Concurrent VS Non-Concurrent

Discussion in 'iOS Programming' started by daproject85, Nov 10, 2012.

  1. daproject85 macrumors member

    Joined:
    Apr 13, 2011
    #1
    hi Forum,

    I am starting to dive into NSOperation and NSOperationQueue...and my brain is on overload right now... there are so many different options to use when using threads in iOS. But I have read the concurrent VS non-concurrent article in apple docs and for the life of me I dont get...please help... i honestly dont even know where to start but it says

    my question is

    Why would someone even use NSOperation for a non-concurrent op (synchronously)?? isnt the whole point of using NSOperation to use it to execute an OP in a new thread other than main ?
     
  2. Guiyon, Nov 11, 2012
    Last edited: Nov 11, 2012

    Guiyon macrumors 6502a

    Joined:
    Mar 19, 2008
    Location:
    North Shore, MA
    #2
    When Apple uses concurrent vs non-concurrent in this context, they mean 'does the start method return immediately'. For example, take the following to 'start' implementations:

    • Concurrent Operation
      When this start method returns, the operation won't be complete yet. Since NSOperation can't depend on this method returning as a signal that the job is complete, you now need to handle telling the operation's queue if it's executing, finished, etc. by sending KVO willChangeValueForKey: and didChangeValueForKey: notifications for the "isExecuting" and "isFinished" keypaths. This means you need to do a bit more work in order to get the operation up, running and managing its state, but you have a lot more control.
      Code:
      - (void)start
      {
          void (^completionHandler)(NSURLResponse*, NSData*, NSError*) = ^(NSURLResponse *response, NSData *data, NSError *error) {
              if (error)
              {
                  NSLog(@"request failed: %@", error);
              }
              else
              {
                  NSLog(@"request read '%lu' bytes", (unsigned long)[data length]);
              }
      
              [self willChangeValueForKey:@"isExecuting"];
              [self setValue:[NSNumber numberWithBool:NO]
                  forKey:@"isExecuting"];
              [self didChangeValueForKey:@"isExecuting"];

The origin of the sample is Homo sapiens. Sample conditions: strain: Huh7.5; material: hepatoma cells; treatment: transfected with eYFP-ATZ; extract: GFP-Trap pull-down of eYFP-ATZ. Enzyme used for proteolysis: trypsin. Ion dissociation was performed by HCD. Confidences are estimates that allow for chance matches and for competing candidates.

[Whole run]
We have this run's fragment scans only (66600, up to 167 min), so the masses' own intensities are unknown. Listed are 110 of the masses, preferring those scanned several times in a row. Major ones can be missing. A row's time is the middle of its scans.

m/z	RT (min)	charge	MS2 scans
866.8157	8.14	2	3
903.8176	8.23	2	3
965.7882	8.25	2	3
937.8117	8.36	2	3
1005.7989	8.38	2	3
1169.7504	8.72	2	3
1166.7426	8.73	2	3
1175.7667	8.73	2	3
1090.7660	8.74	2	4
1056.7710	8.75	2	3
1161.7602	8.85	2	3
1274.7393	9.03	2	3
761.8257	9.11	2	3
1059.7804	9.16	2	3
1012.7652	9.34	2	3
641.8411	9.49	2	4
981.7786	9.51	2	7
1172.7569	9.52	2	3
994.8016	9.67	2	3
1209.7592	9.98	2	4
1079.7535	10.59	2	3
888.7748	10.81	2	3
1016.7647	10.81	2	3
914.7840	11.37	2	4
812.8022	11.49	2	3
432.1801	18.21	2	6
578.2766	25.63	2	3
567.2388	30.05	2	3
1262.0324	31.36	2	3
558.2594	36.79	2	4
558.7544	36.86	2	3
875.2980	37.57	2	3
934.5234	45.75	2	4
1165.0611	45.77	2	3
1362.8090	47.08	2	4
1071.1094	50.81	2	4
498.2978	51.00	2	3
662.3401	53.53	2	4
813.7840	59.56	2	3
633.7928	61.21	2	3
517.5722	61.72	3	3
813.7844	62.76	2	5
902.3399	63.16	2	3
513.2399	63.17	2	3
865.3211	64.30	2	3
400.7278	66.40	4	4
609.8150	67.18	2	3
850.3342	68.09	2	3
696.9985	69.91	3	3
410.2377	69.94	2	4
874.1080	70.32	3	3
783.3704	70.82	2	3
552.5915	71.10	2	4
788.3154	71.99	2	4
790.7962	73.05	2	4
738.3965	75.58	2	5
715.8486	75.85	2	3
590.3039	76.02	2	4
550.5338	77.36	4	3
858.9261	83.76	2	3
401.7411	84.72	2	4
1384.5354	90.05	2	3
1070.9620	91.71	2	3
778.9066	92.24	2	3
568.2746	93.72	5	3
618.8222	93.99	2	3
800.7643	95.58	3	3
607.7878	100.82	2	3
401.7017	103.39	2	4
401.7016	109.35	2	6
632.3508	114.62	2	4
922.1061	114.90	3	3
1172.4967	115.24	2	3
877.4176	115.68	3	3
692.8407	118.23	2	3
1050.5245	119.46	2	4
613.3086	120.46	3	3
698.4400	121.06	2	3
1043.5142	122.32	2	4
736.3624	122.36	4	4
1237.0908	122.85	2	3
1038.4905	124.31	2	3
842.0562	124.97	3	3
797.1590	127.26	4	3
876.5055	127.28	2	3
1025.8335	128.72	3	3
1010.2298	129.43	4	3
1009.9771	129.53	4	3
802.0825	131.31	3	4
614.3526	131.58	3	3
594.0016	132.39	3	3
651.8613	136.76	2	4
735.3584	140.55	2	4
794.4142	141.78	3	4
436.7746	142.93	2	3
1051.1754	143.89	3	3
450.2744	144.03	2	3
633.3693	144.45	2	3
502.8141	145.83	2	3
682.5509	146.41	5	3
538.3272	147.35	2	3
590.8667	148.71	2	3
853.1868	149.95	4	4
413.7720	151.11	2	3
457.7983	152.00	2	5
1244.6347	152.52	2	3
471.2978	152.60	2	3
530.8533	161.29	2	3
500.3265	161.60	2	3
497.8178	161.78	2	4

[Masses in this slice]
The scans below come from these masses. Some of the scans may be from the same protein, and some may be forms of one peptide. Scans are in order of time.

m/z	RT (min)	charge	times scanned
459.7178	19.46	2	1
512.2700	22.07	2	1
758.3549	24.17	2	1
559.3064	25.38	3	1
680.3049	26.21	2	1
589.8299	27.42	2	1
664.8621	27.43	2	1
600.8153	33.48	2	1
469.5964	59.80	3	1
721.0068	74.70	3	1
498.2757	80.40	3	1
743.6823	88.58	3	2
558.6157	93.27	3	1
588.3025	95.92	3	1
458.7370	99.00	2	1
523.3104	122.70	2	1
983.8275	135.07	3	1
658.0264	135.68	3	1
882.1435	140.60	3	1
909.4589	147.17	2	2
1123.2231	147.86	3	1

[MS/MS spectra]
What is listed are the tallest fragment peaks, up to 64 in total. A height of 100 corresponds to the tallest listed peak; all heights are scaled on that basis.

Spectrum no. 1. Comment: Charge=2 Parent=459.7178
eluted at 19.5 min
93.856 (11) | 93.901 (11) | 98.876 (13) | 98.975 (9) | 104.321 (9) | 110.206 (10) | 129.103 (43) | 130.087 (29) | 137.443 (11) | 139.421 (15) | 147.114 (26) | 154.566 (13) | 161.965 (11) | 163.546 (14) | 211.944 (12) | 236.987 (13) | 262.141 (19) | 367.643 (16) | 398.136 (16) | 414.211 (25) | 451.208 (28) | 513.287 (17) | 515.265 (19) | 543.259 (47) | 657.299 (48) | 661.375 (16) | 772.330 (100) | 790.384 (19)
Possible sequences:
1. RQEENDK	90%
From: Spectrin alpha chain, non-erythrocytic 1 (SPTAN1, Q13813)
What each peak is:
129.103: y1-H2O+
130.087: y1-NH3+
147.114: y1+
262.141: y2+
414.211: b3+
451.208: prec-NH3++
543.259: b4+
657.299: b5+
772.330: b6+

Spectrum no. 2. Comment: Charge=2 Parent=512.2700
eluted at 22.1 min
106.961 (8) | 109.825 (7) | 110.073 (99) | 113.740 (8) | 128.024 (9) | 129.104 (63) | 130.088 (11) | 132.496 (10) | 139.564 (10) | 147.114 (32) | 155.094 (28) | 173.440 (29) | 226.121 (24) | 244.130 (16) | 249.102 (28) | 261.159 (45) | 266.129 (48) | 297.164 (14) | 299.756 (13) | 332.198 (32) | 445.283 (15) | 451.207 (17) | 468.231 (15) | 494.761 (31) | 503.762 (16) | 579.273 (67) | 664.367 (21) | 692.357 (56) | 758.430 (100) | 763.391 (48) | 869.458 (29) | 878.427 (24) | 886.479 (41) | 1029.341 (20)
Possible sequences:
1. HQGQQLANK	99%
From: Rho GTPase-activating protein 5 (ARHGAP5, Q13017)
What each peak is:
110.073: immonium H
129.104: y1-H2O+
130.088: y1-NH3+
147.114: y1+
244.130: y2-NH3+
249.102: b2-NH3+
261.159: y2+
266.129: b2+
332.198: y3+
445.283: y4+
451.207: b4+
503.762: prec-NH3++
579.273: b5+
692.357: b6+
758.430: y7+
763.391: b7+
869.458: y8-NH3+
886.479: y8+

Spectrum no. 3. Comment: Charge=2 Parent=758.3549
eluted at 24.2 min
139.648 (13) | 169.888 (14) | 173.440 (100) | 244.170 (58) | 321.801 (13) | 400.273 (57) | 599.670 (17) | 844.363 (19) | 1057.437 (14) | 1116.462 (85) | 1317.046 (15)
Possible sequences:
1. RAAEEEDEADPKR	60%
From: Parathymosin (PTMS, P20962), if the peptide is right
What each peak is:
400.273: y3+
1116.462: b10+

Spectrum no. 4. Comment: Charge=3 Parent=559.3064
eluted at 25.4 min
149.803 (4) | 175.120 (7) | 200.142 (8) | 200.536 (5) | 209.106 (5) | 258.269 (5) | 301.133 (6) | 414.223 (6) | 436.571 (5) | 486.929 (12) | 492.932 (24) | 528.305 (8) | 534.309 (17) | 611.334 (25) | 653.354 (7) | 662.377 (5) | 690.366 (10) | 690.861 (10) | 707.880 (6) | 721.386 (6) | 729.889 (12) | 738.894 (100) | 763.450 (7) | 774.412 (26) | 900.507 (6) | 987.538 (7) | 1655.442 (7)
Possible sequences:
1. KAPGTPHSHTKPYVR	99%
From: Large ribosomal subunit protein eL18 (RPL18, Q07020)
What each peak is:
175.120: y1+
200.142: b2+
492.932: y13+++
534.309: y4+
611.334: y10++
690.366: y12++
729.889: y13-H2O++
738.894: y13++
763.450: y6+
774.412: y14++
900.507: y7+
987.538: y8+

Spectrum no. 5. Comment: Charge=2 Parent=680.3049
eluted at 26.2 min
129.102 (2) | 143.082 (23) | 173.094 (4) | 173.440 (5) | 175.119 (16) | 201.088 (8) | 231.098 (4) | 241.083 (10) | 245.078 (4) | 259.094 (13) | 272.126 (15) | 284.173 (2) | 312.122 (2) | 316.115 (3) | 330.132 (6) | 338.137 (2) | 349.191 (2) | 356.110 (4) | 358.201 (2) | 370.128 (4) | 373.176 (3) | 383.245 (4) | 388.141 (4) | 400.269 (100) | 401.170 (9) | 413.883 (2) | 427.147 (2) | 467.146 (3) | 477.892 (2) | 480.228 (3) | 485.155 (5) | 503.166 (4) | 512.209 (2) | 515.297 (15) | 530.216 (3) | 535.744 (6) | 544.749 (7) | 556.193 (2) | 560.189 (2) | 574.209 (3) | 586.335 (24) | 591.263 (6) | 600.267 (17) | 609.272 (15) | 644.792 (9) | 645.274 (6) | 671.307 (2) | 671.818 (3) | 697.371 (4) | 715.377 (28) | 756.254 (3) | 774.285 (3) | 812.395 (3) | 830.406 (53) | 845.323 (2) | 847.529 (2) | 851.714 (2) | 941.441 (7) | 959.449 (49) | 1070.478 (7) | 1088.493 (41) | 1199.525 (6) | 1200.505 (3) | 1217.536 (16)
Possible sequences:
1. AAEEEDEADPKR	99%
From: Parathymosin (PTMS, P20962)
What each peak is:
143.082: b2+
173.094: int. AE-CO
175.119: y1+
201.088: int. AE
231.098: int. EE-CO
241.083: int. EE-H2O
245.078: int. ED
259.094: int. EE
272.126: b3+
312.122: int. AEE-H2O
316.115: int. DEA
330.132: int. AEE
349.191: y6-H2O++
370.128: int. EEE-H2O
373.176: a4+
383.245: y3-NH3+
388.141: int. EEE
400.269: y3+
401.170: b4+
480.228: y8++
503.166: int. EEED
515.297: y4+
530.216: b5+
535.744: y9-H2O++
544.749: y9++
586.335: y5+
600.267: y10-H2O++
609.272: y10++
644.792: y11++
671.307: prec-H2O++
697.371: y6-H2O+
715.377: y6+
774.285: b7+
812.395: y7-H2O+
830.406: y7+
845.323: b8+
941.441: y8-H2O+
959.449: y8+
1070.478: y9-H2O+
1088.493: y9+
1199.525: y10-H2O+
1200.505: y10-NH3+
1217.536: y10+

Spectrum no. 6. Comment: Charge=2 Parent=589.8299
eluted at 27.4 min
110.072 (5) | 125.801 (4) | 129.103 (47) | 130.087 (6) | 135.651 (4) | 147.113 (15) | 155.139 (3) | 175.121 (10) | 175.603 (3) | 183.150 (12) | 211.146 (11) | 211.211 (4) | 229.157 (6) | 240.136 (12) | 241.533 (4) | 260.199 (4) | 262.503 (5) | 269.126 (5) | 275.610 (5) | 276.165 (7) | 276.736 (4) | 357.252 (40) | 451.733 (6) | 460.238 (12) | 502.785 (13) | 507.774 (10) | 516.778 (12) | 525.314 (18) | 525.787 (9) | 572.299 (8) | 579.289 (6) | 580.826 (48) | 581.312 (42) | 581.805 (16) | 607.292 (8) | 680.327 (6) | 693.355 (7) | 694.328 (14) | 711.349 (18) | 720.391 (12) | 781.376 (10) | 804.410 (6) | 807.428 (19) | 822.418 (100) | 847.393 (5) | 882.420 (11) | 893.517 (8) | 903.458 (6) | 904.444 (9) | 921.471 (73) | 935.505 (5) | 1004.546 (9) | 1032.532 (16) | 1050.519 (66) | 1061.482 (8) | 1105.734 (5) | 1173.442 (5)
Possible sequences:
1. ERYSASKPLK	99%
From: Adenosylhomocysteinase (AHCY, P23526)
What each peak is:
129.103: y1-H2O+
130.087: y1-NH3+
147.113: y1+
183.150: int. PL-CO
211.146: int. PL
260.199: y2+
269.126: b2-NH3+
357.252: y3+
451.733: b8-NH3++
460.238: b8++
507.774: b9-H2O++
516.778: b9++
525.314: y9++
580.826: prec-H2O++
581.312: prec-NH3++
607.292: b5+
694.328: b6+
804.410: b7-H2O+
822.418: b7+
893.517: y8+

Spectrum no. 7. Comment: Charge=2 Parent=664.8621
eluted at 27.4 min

[self willChangeValueForKey:@"isFinished"];
              [self setValue:[NSNumber numberWithBool:YES]
                  forKey:@"isFinished"];
              [self didChangeValueForKey:@"isFinished"];
          };
      
          [self willChangeValueForKey:@"isExecuting"];
          [self setValue:[NSNumber numberWithBool:YES]
              forKey:@"isExecuting"];
          [self didChangeValueForKey:@"isExecuting"];
          
          [self willChangeValueForKey:@"isFinished"];
          [self setValue:[NSNumber numberWithBool:NO]
              forKey:@"isFinished"];
          [self didChangeValueForKey:@"isFinished"];
      
          NSURL *opURL = [NSURL URLWithString:@"http://forums.macrumors.com"];
      
          // Start an asynchronous URL request and fire it off into the background. This method will
          // return immediately but the operation will run and the 'completionHandler' will be
          // called once the request is completed.
          [NSURLConnection sendAsynchronousRequest:[NSURLRequest requestWithURL:opURL]
                                             queue:[NSOperationQueue currentQueue]
                                 completionHandler:completionHandler];
      }
    • Non-concurrent Operation
      Here, the start method returns as soon as the job is complete. Since there's no long running, background operations NSOperation can assume that once the start method returns, all the work is done and the operation is completed. This makes implementation of the operation much easier but it can be limiting, especially when working with asynchronous APIs.